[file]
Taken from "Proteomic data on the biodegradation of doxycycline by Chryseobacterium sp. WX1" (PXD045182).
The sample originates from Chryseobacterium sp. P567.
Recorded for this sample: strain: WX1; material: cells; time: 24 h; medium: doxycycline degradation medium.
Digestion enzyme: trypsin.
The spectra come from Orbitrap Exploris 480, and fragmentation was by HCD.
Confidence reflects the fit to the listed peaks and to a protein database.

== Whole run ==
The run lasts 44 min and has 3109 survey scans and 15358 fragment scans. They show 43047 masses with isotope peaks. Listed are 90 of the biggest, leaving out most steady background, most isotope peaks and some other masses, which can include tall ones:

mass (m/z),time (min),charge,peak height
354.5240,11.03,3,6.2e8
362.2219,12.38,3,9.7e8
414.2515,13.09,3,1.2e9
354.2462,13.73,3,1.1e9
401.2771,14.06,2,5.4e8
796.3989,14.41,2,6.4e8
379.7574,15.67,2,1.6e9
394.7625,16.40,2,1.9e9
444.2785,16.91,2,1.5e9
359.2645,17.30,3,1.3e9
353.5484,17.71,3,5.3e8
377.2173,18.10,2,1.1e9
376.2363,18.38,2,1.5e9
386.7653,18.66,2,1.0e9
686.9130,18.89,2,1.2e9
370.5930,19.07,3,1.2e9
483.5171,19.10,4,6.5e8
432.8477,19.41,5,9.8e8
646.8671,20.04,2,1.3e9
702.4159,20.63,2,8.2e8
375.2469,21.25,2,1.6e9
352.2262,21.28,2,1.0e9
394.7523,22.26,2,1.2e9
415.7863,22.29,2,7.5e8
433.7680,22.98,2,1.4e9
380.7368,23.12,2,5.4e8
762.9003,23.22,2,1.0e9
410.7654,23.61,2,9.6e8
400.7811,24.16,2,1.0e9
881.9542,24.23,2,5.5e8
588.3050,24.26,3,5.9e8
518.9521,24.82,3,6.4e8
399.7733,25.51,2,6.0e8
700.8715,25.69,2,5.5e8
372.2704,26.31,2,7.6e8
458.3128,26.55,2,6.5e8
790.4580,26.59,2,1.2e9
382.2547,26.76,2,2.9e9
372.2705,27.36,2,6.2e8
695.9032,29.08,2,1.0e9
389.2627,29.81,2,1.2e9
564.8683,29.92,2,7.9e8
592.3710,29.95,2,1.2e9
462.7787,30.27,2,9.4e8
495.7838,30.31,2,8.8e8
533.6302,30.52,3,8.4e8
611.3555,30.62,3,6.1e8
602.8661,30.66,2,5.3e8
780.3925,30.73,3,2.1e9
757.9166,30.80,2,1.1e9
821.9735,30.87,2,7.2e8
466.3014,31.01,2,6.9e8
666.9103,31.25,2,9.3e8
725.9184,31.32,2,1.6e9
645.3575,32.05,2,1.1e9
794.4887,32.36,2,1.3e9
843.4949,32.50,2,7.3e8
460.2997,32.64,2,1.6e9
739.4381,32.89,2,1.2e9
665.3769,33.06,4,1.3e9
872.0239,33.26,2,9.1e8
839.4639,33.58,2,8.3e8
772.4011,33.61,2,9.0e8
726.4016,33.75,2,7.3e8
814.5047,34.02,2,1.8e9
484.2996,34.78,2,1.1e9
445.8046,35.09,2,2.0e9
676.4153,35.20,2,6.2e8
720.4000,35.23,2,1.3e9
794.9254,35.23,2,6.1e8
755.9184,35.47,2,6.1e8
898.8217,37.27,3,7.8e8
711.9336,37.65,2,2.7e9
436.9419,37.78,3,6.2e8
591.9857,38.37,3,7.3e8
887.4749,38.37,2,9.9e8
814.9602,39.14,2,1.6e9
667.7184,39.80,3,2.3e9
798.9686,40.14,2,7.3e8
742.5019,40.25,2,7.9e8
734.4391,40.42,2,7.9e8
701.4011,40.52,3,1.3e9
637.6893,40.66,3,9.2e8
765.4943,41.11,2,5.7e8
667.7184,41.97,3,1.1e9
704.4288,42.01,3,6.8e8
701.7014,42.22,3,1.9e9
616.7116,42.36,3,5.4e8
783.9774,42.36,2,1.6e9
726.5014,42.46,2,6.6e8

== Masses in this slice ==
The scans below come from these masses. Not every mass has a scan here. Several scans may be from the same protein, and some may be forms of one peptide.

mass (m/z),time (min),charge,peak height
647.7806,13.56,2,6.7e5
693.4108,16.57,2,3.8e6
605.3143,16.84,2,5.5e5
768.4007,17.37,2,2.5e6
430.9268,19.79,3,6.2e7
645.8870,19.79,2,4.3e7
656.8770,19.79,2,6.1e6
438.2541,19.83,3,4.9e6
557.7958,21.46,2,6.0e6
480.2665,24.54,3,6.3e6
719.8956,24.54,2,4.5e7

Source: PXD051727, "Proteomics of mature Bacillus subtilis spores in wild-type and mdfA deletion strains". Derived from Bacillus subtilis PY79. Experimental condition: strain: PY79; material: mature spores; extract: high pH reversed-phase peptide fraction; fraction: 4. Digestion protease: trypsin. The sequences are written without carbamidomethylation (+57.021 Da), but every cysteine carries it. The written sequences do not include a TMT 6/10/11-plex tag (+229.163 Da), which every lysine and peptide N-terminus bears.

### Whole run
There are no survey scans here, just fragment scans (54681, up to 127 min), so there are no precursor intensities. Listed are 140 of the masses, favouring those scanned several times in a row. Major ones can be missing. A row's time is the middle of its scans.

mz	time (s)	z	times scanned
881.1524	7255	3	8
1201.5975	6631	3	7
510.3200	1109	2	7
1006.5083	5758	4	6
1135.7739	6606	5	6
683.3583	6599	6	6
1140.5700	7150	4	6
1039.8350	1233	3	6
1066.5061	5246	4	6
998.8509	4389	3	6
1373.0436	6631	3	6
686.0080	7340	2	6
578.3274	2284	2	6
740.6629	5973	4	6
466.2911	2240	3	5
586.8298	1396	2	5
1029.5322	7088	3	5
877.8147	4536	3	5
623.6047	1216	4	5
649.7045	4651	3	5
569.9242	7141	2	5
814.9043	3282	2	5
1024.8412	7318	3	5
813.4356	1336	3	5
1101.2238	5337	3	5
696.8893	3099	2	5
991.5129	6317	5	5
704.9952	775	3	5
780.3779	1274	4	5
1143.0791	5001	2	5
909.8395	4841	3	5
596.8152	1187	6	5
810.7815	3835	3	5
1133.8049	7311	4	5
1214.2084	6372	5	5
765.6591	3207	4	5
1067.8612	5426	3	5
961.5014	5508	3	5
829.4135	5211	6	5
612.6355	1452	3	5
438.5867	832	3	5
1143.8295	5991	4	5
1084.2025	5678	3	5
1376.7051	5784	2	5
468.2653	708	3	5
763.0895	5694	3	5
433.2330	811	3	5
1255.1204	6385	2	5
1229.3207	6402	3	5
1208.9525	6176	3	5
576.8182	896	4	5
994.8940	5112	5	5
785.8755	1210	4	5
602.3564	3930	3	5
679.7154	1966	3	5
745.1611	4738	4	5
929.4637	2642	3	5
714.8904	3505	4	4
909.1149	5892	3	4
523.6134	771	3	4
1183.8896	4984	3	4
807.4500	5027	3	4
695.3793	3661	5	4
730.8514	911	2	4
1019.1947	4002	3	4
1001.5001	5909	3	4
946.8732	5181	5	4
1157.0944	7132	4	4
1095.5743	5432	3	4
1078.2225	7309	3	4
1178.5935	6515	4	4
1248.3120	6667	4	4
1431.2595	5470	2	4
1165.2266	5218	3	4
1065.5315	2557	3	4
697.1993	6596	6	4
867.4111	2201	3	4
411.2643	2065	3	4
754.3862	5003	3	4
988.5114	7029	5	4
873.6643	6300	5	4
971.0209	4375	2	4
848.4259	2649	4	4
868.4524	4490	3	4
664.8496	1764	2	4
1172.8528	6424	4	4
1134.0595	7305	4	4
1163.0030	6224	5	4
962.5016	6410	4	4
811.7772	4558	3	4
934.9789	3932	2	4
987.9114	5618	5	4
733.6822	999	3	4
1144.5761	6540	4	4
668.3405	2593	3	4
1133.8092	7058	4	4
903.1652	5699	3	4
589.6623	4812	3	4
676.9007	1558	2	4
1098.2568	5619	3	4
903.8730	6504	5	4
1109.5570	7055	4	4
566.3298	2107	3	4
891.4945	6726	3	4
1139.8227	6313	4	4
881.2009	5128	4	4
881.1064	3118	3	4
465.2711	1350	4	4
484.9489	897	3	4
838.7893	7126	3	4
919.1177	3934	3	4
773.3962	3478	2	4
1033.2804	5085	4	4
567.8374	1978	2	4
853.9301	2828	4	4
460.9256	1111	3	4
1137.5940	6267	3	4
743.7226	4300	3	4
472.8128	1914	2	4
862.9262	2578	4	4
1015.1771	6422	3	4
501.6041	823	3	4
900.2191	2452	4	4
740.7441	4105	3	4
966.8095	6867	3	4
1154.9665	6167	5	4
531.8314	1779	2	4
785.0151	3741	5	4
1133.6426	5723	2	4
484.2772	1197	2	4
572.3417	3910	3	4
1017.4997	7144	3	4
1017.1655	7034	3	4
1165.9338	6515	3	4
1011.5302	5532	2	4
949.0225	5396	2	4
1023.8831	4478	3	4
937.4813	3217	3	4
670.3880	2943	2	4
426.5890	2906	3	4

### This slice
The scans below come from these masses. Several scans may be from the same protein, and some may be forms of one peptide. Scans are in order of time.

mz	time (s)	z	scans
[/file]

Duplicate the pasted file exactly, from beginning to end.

Taken from "Proteomic data on the biodegradation of doxycycline by Chryseobacterium sp. WX1" (PXD045182).
The sample originates from Chryseobacterium sp. P567.
Recorded for this sample: strain: WX1; material: cells; time: 24 h; medium: doxycycline degradation medium.
Digestion enzyme: trypsin.
The spectra come from Orbitrap Exploris 480, and fragmentation was by HCD.
Confidence reflects the fit to the listed peaks and to a protein database.

== Whole run ==
The run lasts 44 min and has 3109 survey scans and 15358 fragment scans. They show 43047 masses with isotope peaks. Listed are 90 of the biggest, leaving out most steady background, most isotope peaks and some other masses, which can include tall ones:

mass (m/z),time (min),charge,peak height
354.5240,11.03,3,6.2e8
362.2219,12.38,3,9.7e8
414.2515,13.09,3,1.2e9
354.2462,13.73,3,1.1e9
401.2771,14.06,2,5.4e8
796.3989,14.41,2,6.4e8
379.7574,15.67,2,1.6e9
394.7625,16.40,2,1.9e9
444.2785,16.91,2,1.5e9
359.2645,17.30,3,1.3e9
353.5484,17.71,3,5.3e8
377.2173,18.10,2,1.1e9
376.2363,18.38,2,1.5e9
386.7653,18.66,2,1.0e9
686.9130,18.89,2,1.2e9
370.5930,19.07,3,1.2e9
483.5171,19.10,4,6.5e8
432.8477,19.41,5,9.8e8
646.8671,20.04,2,1.3e9
702.4159,20.63,2,8.2e8
375.2469,21.25,2,1.6e9
352.2262,21.28,2,1.0e9
394.7523,22.26,2,1.2e9
415.7863,22.29,2,7.5e8
433.7680,22.98,2,1.4e9
380.7368,23.12,2,5.4e8
762.9003,23.22,2,1.0e9
410.7654,23.61,2,9.6e8
400.7811,24.16,2,1.0e9
881.9542,24.23,2,5.5e8
588.3050,24.26,3,5.9e8
518.9521,24.82,3,6.4e8
399.7733,25.51,2,6.0e8
700.8715,25.69,2,5.5e8
372.2704,26.31,2,7.6e8
458.3128,26.55,2,6.5e8
790.4580,26.59,2,1.2e9
382.2547,26.76,2,2.9e9
372.2705,27.36,2,6.2e8
695.9032,29.08,2,1.0e9
389.2627,29.81,2,1.2e9
564.8683,29.92,2,7.9e8
592.3710,29.95,2,1.2e9
462.7787,30.27,2,9.4e8
495.7838,30.31,2,8.8e8
533.6302,30.52,3,8.4e8
611.3555,30.62,3,6.1e8
602.8661,30.66,2,5.3e8
780.3925,30.73,3,2.1e9
757.9166,30.80,2,1.1e9
821.9735,30.87,2,7.2e8
466.3014,31.01,2,6.9e8
666.9103,31.25,2,9.3e8
725.9184,31.32,2,1.6e9
645.3575,32.05,2,1.1e9
794.4887,32.36,2,1.3e9
843.4949,32.50,2,7.3e8
460.2997,32.64,2,1.6e9
739.4381,32.89,2,1.2e9
665.3769,33.06,4,1.3e9
872.0239,33.26,2,9.1e8
839.4639,33.58,2,8.3e8
772.4011,33.61,2,9.0e8
726.4016,33.75,2,7.3e8
814.5047,34.02,2,1.8e9
484.2996,34.78,2,1.1e9
445.8046,35.09,2,2.0e9
676.4153,35.20,2,6.2e8
720.4000,35.23,2,1.3e9
794.9254,35.23,2,6.1e8
755.9184,35.47,2,6.1e8
898.8217,37.27,3,7.8e8
711.9336,37.65,2,2.7e9
436.9419,37.78,3,6.2e8
591.9857,38.37,3,7.3e8
887.4749,38.37,2,9.9e8
814.9602,39.14,2,1.6e9
667.7184,39.80,3,2.3e9
798.9686,40.14,2,7.3e8
742.5019,40.25,2,7.9e8
734.4391,40.42,2,7.9e8
701.4011,40.52,3,1.3e9
637.6893,40.66,3,9.2e8
765.4943,41.11,2,5.7e8
667.7184,41.97,3,1.1e9
704.4288,42.01,3,6.8e8
701.7014,42.22,3,1.9e9
616.7116,42.36,3,5.4e8
783.9774,42.36,2,1.6e9
726.5014,42.46,2,6.6e8

== Masses in this slice ==
The scans below come from these masses. Not every mass has a scan here. Several scans may be from the same protein, and some may be forms of one peptide.

mass (m/z),time (min),charge,peak height
647.7806,13.56,2,6.7e5
693.4108,16.57,2,3.8e6
605.3143,16.84,2,5.5e5
768.4007,17.37,2,2.5e6
430.9268,19.79,3,6.2e7
645.8870,19.79,2,4.3e7
656.8770,19.79,2,6.1e6
438.2541,19.83,3,4.9e6
557.7958,21.46,2,6.0e6
480.2665,24.54,3,6.3e6
719.8956,24.54,2,4.5e7

Source: PXD051727, "Proteomics of mature Bacillus subtilis spores in wild-type and mdfA deletion strains". Derived from Bacillus subtilis PY79. Experimental condition: strain: PY79; material: mature spores; extract: high pH reversed-phase peptide fraction; fraction: 4. Digestion protease: trypsin. The sequences are written without carbamidomethylation (+57.021 Da), but every cysteine carries it. The written sequences do not include a TMT 6/10/11-plex tag (+229.163 Da), which every lysine and peptide N-terminus bears.

### Whole run
There are no survey scans here, just fragment scans (54681, up to 127 min), so there are no precursor intensities. Listed are 140 of the masses, favouring those scanned several times in a row. Major ones can be missing. A row's time is the middle of its scans.

mz	time (s)	z	times scanned
881.1524	7255	3	8
1201.5975	6631	3	7
510.3200	1109	2	7
1006.5083	5758	4	6
1135.7739	6606	5	6
683.3583	6599	6	6
1140.5700	7150	4	6
1039.8350	1233	3	6
1066.5061	5246	4	6
998.8509	4389	3	6
1373.0436	6631	3	6
686.0080	7340	2	6
578.3274	2284	2	6
740.6629	5973	4	6
466.2911	2240	3	5
586.8298	1396	2	5
1029.5322	7088	3	5
877.8147	4536	3	5
623.6047	1216	4	5
649.7045	4651	3	5
569.9242	7141	2	5
814.9043	3282	2	5
1024.8412	7318	3	5
813.4356	1336	3	5
1101.2238	5337	3	5
696.8893	3099	2	5
991.5129	6317	5	5
704.9952	775	3	5
780.3779	1274	4	5
1143.0791	5001	2	5
909.8395	4841	3	5
596.8152	1187	6	5
810.7815	3835	3	5
1133.8049	7311	4	5
1214.2084	6372	5	5
765.6591	3207	4	5
1067.8612	5426	3	5
961.5014	5508	3	5
829.4135	5211	6	5
612.6355	1452	3	5
438.5867	832	3	5
1143.8295	5991	4	5
1084.2025	5678	3	5
1376.7051	5784	2	5
468.2653	708	3	5
763.0895	5694	3	5
433.2330	811	3	5
1255.1204	6385	2	5
1229.3207	6402	3	5
1208.9525	6176	3	5
576.8182	896	4	5
994.8940	5112	5	5
785.8755	1210	4	5
602.3564	3930	3	5
679.7154	1966	3	5
745.1611	4738	4	5
929.4637	2642	3	5
714.8904	3505	4	4
909.1149	5892	3	4
523.6134	771	3	4
1183.8896	4984	3	4
807.4500	5027	3	4
695.3793	3661	5	4
730.8514	911	2	4
1019.1947	4002	3	4
1001.5001	5909	3	4
946.8732	5181	5	4
1157.0944	7132	4	4
1095.5743	5432	3	4
1078.2225	7309	3	4
1178.5935	6515	4	4
1248.3120	6667	4	4
1431.2595	5470	2	4
1165.2266	5218	3	4
1065.5315	2557	3	4
697.1993	6596	6	4
867.4111	2201	3	4
411.2643	2065	3	4
754.3862	5003	3	4
988.5114	7029	5	4
873.6643	6300	5	4
971.0209	4375	2	4
848.4259	2649	4	4
868.4524	4490	3	4
664.8496	1764	2	4
1172.8528	6424	4	4
1134.0595	7305	4	4
1163.0030	6224	5	4
962.5016	6410	4	4
811.7772	4558	3	4
934.9789	3932	2	4
987.9114	5618	5	4
733.6822	999	3	4
1144.5761	6540	4	4
668.3405	2593	3	4
1133.8092	7058	4	4
903.1652	5699	3	4
589.6623	4812	3	4
676.9007	1558	2	4
1098.2568	5619	3	4
903.8730	6504	5	4
1109.5570	7055	4	4
566.3298	2107	3	4
891.4945	6726	3	4
1139.8227	6313	4	4
881.2009	5128	4	4
881.1064	3118	3	4
465.2711	1350	4	4
484.9489	897	3	4
838.7893	7126	3	4
919.1177	3934	3	4
773.3962	3478	2	4
1033.2804	5085	4	4
567.8374	1978	2	4
853.9301	2828	4	4
460.9256	1111	3	4
1137.5940	6267	3	4
743.7226	4300	3	4
472.8128	1914	2	4
862.9262	2578	4	4
1015.1771	6422	3	4
501.6041	823	3	4
900.2191	2452	4	4
740.7441	4105	3	4
966.8095	6867	3	4
1154.9665	6167	5	4
531.8314	1779	2	4
785.0151	3741	5	4
1133.6426	5723	2	4
484.2772	1197	2	4
572.3417	3910	3	4
1017.4997	7144	3	4
1017.1655	7034	3	4
1165.9338	6515	3	4
1011.5302	5532	2	4
949.0225	5396	2	4
1023.8831	4478	3	4
937.4813	3217	3	4
670.3880	2943	2	4
426.5890	2906	3	4

### This slice
The scans below come from these masses. Several scans may be from the same protein, and some may be forms of one peptide. Scans are in order of time.

mz	time (s)	z	scans